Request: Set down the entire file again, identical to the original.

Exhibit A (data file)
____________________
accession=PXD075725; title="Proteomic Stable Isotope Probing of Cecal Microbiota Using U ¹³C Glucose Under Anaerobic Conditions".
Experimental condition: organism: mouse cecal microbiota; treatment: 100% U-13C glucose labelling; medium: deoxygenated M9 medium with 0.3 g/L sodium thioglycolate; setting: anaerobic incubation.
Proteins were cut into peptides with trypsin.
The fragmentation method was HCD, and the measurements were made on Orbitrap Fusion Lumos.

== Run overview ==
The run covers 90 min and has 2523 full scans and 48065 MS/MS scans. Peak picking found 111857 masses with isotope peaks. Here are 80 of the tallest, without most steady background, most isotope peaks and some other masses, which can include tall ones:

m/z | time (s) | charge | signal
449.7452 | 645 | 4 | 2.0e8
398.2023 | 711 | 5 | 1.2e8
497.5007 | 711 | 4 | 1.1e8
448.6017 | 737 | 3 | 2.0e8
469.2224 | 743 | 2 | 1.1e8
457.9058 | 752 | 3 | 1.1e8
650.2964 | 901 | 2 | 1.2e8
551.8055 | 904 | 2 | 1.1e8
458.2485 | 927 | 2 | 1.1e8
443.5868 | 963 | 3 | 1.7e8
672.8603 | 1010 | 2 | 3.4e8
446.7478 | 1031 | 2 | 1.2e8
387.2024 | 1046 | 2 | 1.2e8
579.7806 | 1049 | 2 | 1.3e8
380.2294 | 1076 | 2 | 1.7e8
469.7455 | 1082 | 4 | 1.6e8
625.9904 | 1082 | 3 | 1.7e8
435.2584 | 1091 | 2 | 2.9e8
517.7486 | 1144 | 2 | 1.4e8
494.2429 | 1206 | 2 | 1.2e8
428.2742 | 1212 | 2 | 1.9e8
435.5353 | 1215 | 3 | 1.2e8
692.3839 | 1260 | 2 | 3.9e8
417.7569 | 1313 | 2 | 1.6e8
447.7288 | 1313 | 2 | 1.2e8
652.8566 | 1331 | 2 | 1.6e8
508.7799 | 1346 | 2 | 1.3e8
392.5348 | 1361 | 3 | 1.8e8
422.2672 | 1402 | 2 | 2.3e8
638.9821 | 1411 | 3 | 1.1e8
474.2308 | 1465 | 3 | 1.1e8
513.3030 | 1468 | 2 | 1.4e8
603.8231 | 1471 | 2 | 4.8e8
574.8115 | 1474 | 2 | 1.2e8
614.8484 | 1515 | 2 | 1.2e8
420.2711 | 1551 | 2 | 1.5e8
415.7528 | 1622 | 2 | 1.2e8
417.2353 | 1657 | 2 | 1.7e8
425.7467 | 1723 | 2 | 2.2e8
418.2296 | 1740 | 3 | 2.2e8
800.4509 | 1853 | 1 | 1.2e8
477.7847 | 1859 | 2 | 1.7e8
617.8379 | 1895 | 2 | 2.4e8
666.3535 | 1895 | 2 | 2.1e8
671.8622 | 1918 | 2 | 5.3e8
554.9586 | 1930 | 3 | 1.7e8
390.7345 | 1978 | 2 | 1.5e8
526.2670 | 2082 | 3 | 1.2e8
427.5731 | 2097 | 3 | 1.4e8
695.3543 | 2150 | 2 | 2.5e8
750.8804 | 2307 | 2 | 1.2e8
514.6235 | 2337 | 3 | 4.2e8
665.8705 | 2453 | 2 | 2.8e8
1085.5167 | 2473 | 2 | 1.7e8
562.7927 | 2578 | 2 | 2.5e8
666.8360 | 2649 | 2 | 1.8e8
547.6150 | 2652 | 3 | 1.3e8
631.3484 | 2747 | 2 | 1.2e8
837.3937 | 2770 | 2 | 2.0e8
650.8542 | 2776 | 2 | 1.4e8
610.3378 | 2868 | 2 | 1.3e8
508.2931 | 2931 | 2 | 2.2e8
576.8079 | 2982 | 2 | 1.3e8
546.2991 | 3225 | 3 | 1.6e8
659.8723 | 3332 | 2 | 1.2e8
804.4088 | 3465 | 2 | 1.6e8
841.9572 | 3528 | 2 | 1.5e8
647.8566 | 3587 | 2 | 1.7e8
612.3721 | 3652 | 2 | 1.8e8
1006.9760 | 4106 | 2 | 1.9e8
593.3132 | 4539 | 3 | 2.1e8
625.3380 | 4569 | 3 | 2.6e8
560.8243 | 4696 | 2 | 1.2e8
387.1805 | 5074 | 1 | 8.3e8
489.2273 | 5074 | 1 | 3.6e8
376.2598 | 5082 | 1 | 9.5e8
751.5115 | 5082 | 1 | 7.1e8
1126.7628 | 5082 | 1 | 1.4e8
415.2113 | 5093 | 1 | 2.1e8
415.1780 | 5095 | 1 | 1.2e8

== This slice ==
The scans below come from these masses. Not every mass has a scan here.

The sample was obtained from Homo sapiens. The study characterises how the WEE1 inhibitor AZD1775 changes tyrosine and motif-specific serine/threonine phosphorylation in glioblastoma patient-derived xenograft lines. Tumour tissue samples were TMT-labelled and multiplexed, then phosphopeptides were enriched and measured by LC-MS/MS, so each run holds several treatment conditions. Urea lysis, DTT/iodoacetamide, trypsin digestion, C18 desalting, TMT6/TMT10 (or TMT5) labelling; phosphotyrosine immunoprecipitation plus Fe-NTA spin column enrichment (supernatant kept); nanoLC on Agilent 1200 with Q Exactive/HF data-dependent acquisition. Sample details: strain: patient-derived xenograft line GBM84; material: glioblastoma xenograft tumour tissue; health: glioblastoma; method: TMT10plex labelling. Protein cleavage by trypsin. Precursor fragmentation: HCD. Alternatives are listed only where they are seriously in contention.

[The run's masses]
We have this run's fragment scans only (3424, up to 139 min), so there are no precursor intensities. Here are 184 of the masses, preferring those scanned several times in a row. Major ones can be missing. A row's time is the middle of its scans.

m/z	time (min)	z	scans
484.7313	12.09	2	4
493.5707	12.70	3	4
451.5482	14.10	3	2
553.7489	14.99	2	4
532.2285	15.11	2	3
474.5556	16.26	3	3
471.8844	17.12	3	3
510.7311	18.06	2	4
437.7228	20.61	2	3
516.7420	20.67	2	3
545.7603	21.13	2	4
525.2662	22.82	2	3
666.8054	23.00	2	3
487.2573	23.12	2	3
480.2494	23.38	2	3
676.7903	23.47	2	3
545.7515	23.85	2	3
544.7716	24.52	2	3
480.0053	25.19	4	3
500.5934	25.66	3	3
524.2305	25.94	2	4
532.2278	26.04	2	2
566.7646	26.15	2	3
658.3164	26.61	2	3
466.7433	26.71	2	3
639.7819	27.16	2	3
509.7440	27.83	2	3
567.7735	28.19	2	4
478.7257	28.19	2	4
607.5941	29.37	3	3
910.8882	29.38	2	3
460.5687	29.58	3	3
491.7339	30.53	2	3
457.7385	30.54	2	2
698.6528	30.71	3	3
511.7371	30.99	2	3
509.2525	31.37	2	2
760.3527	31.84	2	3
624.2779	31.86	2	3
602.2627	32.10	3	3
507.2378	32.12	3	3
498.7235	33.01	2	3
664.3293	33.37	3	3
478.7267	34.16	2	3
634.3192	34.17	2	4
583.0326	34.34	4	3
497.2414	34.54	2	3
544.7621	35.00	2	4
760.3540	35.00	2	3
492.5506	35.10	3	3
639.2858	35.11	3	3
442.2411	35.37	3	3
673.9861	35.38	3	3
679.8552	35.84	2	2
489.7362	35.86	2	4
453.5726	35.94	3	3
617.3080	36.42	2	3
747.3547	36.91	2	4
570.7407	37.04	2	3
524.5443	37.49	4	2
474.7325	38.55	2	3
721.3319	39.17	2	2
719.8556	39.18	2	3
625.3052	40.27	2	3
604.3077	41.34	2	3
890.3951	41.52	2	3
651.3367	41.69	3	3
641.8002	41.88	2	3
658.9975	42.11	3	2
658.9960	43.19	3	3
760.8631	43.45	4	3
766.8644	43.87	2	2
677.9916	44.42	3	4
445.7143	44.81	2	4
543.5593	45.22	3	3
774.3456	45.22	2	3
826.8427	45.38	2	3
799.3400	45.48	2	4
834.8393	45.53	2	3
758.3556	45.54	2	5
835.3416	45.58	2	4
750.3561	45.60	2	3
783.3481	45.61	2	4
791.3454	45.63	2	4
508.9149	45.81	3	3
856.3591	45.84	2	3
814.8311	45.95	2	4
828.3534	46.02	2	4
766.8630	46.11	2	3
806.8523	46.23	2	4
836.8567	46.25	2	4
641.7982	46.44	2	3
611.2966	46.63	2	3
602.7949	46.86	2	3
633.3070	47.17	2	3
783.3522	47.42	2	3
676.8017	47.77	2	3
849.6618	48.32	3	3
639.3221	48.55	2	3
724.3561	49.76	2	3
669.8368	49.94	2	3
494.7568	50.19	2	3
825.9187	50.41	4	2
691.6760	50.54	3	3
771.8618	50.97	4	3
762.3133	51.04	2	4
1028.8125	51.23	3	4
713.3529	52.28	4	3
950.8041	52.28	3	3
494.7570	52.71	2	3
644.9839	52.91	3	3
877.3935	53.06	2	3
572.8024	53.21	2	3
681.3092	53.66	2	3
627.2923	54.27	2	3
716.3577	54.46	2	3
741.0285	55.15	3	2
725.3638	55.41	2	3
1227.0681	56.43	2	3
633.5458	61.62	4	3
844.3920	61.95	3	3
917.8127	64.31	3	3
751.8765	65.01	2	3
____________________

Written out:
accession=PXD075725; title="Proteomic Stable Isotope Probing of Cecal Microbiota Using U ¹³C Glucose Under Anaerobic Conditions".
Experimental condition: organism: mouse cecal microbiota; treatment: 100% U-13C glucose labelling; medium: deoxygenated M9 medium with 0.3 g/L sodium thioglycolate; setting: anaerobic incubation.
Proteins were cut into peptides with trypsin.
The fragmentation method was HCD, and the measurements were made on Orbitrap Fusion Lumos.

== Run overview ==
The run covers 90 min and has 2523 full scans and 48065 MS/MS scans. Peak picking found 111857 masses with isotope peaks. Here are 80 of the tallest, without most steady background, most isotope peaks and some other masses, which can include tall ones:

m/z | time (s) | charge | signal
449.7452 | 645 | 4 | 2.0e8
398.2023 | 711 | 5 | 1.2e8
497.5007 | 711 | 4 | 1.1e8
448.6017 | 737 | 3 | 2.0e8
469.2224 | 743 | 2 | 1.1e8
457.9058 | 752 | 3 | 1.1e8
650.2964 | 901 | 2 | 1.2e8
551.8055 | 904 | 2 | 1.1e8
458.2485 | 927 | 2 | 1.1e8
443.5868 | 963 | 3 | 1.7e8
672.8603 | 1010 | 2 | 3.4e8
446.7478 | 1031 | 2 | 1.2e8
387.2024 | 1046 | 2 | 1.2e8
579.7806 | 1049 | 2 | 1.3e8
380.2294 | 1076 | 2 | 1.7e8
469.7455 | 1082 | 4 | 1.6e8
625.9904 | 1082 | 3 | 1.7e8
435.2584 | 1091 | 2 | 2.9e8
517.7486 | 1144 | 2 | 1.4e8
494.2429 | 1206 | 2 | 1.2e8
428.2742 | 1212 | 2 | 1.9e8
435.5353 | 1215 | 3 | 1.2e8
692.3839 | 1260 | 2 | 3.9e8
417.7569 | 1313 | 2 | 1.6e8
447.7288 | 1313 | 2 | 1.2e8
652.8566 | 1331 | 2 | 1.6e8
508.7799 | 1346 | 2 | 1.3e8
392.5348 | 1361 | 3 | 1.8e8
422.2672 | 1402 | 2 | 2.3e8
638.9821 | 1411 | 3 | 1.1e8
474.2308 | 1465 | 3 | 1.1e8
513.3030 | 1468 | 2 | 1.4e8
603.8231 | 1471 | 2 | 4.8e8
574.8115 | 1474 | 2 | 1.2e8
614.8484 | 1515 | 2 | 1.2e8
420.2711 | 1551 | 2 | 1.5e8
415.7528 | 1622 | 2 | 1.2e8
417.2353 | 1657 | 2 | 1.7e8
425.7467 | 1723 | 2 | 2.2e8
418.2296 | 1740 | 3 | 2.2e8
800.4509 | 1853 | 1 | 1.2e8
477.7847 | 1859 | 2 | 1.7e8
617.8379 | 1895 | 2 | 2.4e8
666.3535 | 1895 | 2 | 2.1e8
671.8622 | 1918 | 2 | 5.3e8
554.9586 | 1930 | 3 | 1.7e8
390.7345 | 1978 | 2 | 1.5e8
526.2670 | 2082 | 3 | 1.2e8
427.5731 | 2097 | 3 | 1.4e8
695.3543 | 2150 | 2 | 2.5e8
750.8804 | 2307 | 2 | 1.2e8
514.6235 | 2337 | 3 | 4.2e8
665.8705 | 2453 | 2 | 2.8e8
1085.5167 | 2473 | 2 | 1.7e8
562.7927 | 2578 | 2 | 2.5e8
666.8360 | 2649 | 2 | 1.8e8
547.6150 | 2652 | 3 | 1.3e8
631.3484 | 2747 | 2 | 1.2e8
837.3937 | 2770 | 2 | 2.0e8
650.8542 | 2776 | 2 | 1.4e8
610.3378 | 2868 | 2 | 1.3e8
508.2931 | 2931 | 2 | 2.2e8
576.8079 | 2982 | 2 | 1.3e8
546.2991 | 3225 | 3 | 1.6e8
659.8723 | 3332 | 2 | 1.2e8
804.4088 | 3465 | 2 | 1.6e8
841.9572 | 3528 | 2 | 1.5e8
647.8566 | 3587 | 2 | 1.7e8
612.3721 | 3652 | 2 | 1.8e8
1006.9760 | 4106 | 2 | 1.9e8
593.3132 | 4539 | 3 | 2.1e8
625.3380 | 4569 | 3 | 2.6e8
560.8243 | 4696 | 2 | 1.2e8
387.1805 | 5074 | 1 | 8.3e8
489.2273 | 5074 | 1 | 3.6e8
376.2598 | 5082 | 1 | 9.5e8
751.5115 | 5082 | 1 | 7.1e8
1126.7628 | 5082 | 1 | 1.4e8
415.2113 | 5093 | 1 | 2.1e8
415.1780 | 5095 | 1 | 1.2e8

== This slice ==
The scans below come from these masses. Not every mass has a scan here.

The sample was obtained from Homo sapiens. The study characterises how the WEE1 inhibitor AZD1775 changes tyrosine and motif-specific serine/threonine phosphorylation in glioblastoma patient-derived xenograft lines. Tumour tissue samples were TMT-labelled and multiplexed, then phosphopeptides were enriched and measured by LC-MS/MS, so each run holds several treatment conditions. Urea lysis, DTT/iodoacetamide, trypsin digestion, C18 desalting, TMT6/TMT10 (or TMT5) labelling; phosphotyrosine immunoprecipitation plus Fe-NTA spin column enrichment (supernatant kept); nanoLC on Agilent 1200 with Q Exactive/HF data-dependent acquisition. Sample details: strain: patient-derived xenograft line GBM84; material: glioblastoma xenograft tumour tissue; health: glioblastoma; method: TMT10plex labelling. Protein cleavage by trypsin. Precursor fragmentation: HCD. Alternatives are listed only where they are seriously in contention.

[The run's masses]
We have this run's fragment scans only (3424, up to 139 min), so there are no precursor intensities. Here are 184 of the masses, preferring those scanned several times in a row. Major ones can be missing. A row's time is the middle of its scans.

m/z	time (min)	z	scans
484.7313	12.09	2	4
493.5707	12.70	3	4
451.5482	14.10	3	2
553.7489	14.99	2	4
532.2285	15.11	2	3
474.5556	16.26	3	3
471.8844	17.12	3	3
510.7311	18.06	2	4
437.7228	20.61	2	3
516.7420	20.67	2	3
545.7603	21.13	2	4
525.2662	22.82	2	3
666.8054	23.00	2	3
487.2573	23.12	2	3
480.2494	23.38	2	3
676.7903	23.47	2	3
545.7515	23.85	2	3
544.7716	24.52	2	3
480.0053	25.19	4	3
500.5934	25.66	3	3
524.2305	25.94	2	4
532.2278	26.04	2	2
566.7646	26.15	2	3
658.3164	26.61	2	3
466.7433	26.71	2	3
639.7819	27.16	2	3
509.7440	27.83	2	3
567.7735	28.19	2	4
478.7257	28.19	2	4
607.5941	29.37	3	3
910.8882	29.38	2	3
460.5687	29.58	3	3
491.7339	30.53	2	3
457.7385	30.54	2	2
698.6528	30.71	3	3
511.7371	30.99	2	3
509.2525	31.37	2	2
760.3527	31.84	2	3
624.2779	31.86	2	3
602.2627	32.10	3	3
507.2378	32.12	3	3
498.7235	33.01	2	3
664.3293	33.37	3	3
478.7267	34.16	2	3
634.3192	34.17	2	4
583.0326	34.34	4	3
497.2414	34.54	2	3
544.7621	35.00	2	4
760.3540	35.00	2	3
492.5506	35.10	3	3
639.2858	35.11	3	3
442.2411	35.37	3	3
673.9861	35.38	3	3
679.8552	35.84	2	2
489.7362	35.86	2	4
453.5726	35.94	3	3
617.3080	36.42	2	3
747.3547	36.91	2	4
570.7407	37.04	2	3
524.5443	37.49	4	2
474.7325	38.55	2	3
721.3319	39.17	2	2
719.8556	39.18	2	3
625.3052	40.27	2	3
604.3077	41.34	2	3
890.3951	41.52	2	3
651.3367	41.69	3	3
641.8002	41.88	2	3
658.9975	42.11	3	2
658.9960	43.19	3	3
760.8631	43.45	4	3
766.8644	43.87	2	2
677.9916	44.42	3	4
445.7143	44.81	2	4
543.5593	45.22	3	3
774.3456	45.22	2	3
826.8427	45.38	2	3
799.3400	45.48	2	4
834.8393	45.53	2	3
758.3556	45.54	2	5
835.3416	45.58	2	4
750.3561	45.60	2	3
783.3481	45.61	2	4
791.3454	45.63	2	4
508.9149	45.81	3	3
856.3591	45.84	2	3
814.8311	45.95	2	4
828.3534	46.02	2	4
766.8630	46.11	2	3
806.8523	46.23	2	4
836.8567	46.25	2	4
641.7982	46.44	2	3
611.2966	46.63	2	3
602.7949	46.86	2	3
633.3070	47.17	2	3
783.3522	47.42	2	3
676.8017	47.77	2	3
849.6618	48.32	3	3
639.3221	48.55	2	3
724.3561	49.76	2	3
669.8368	49.94	2	3
494.7568	50.19	2	3
825.9187	50.41	4	2
691.6760	50.54	3	3
771.8618	50.97	4	3
762.3133	51.04	2	4
1028.8125	51.23	3	4
713.3529	52.28	4	3
950.8041	52.28	3	3
494.7570	52.71	2	3
644.9839	52.91	3	3
877.3935	53.06	2	3
572.8024	53.21	2	3
681.3092	53.66	2	3
627.2923	54.27	2	3
716.3577	54.46	2	3
741.0285	55.15	3	2
725.3638	55.41	2	3
1227.0681	56.43	2	3
633.5458	61.62	4	3
844.3920	61.95	3	3
917.8127	64.31	3	3
751.8765	65.01	2	3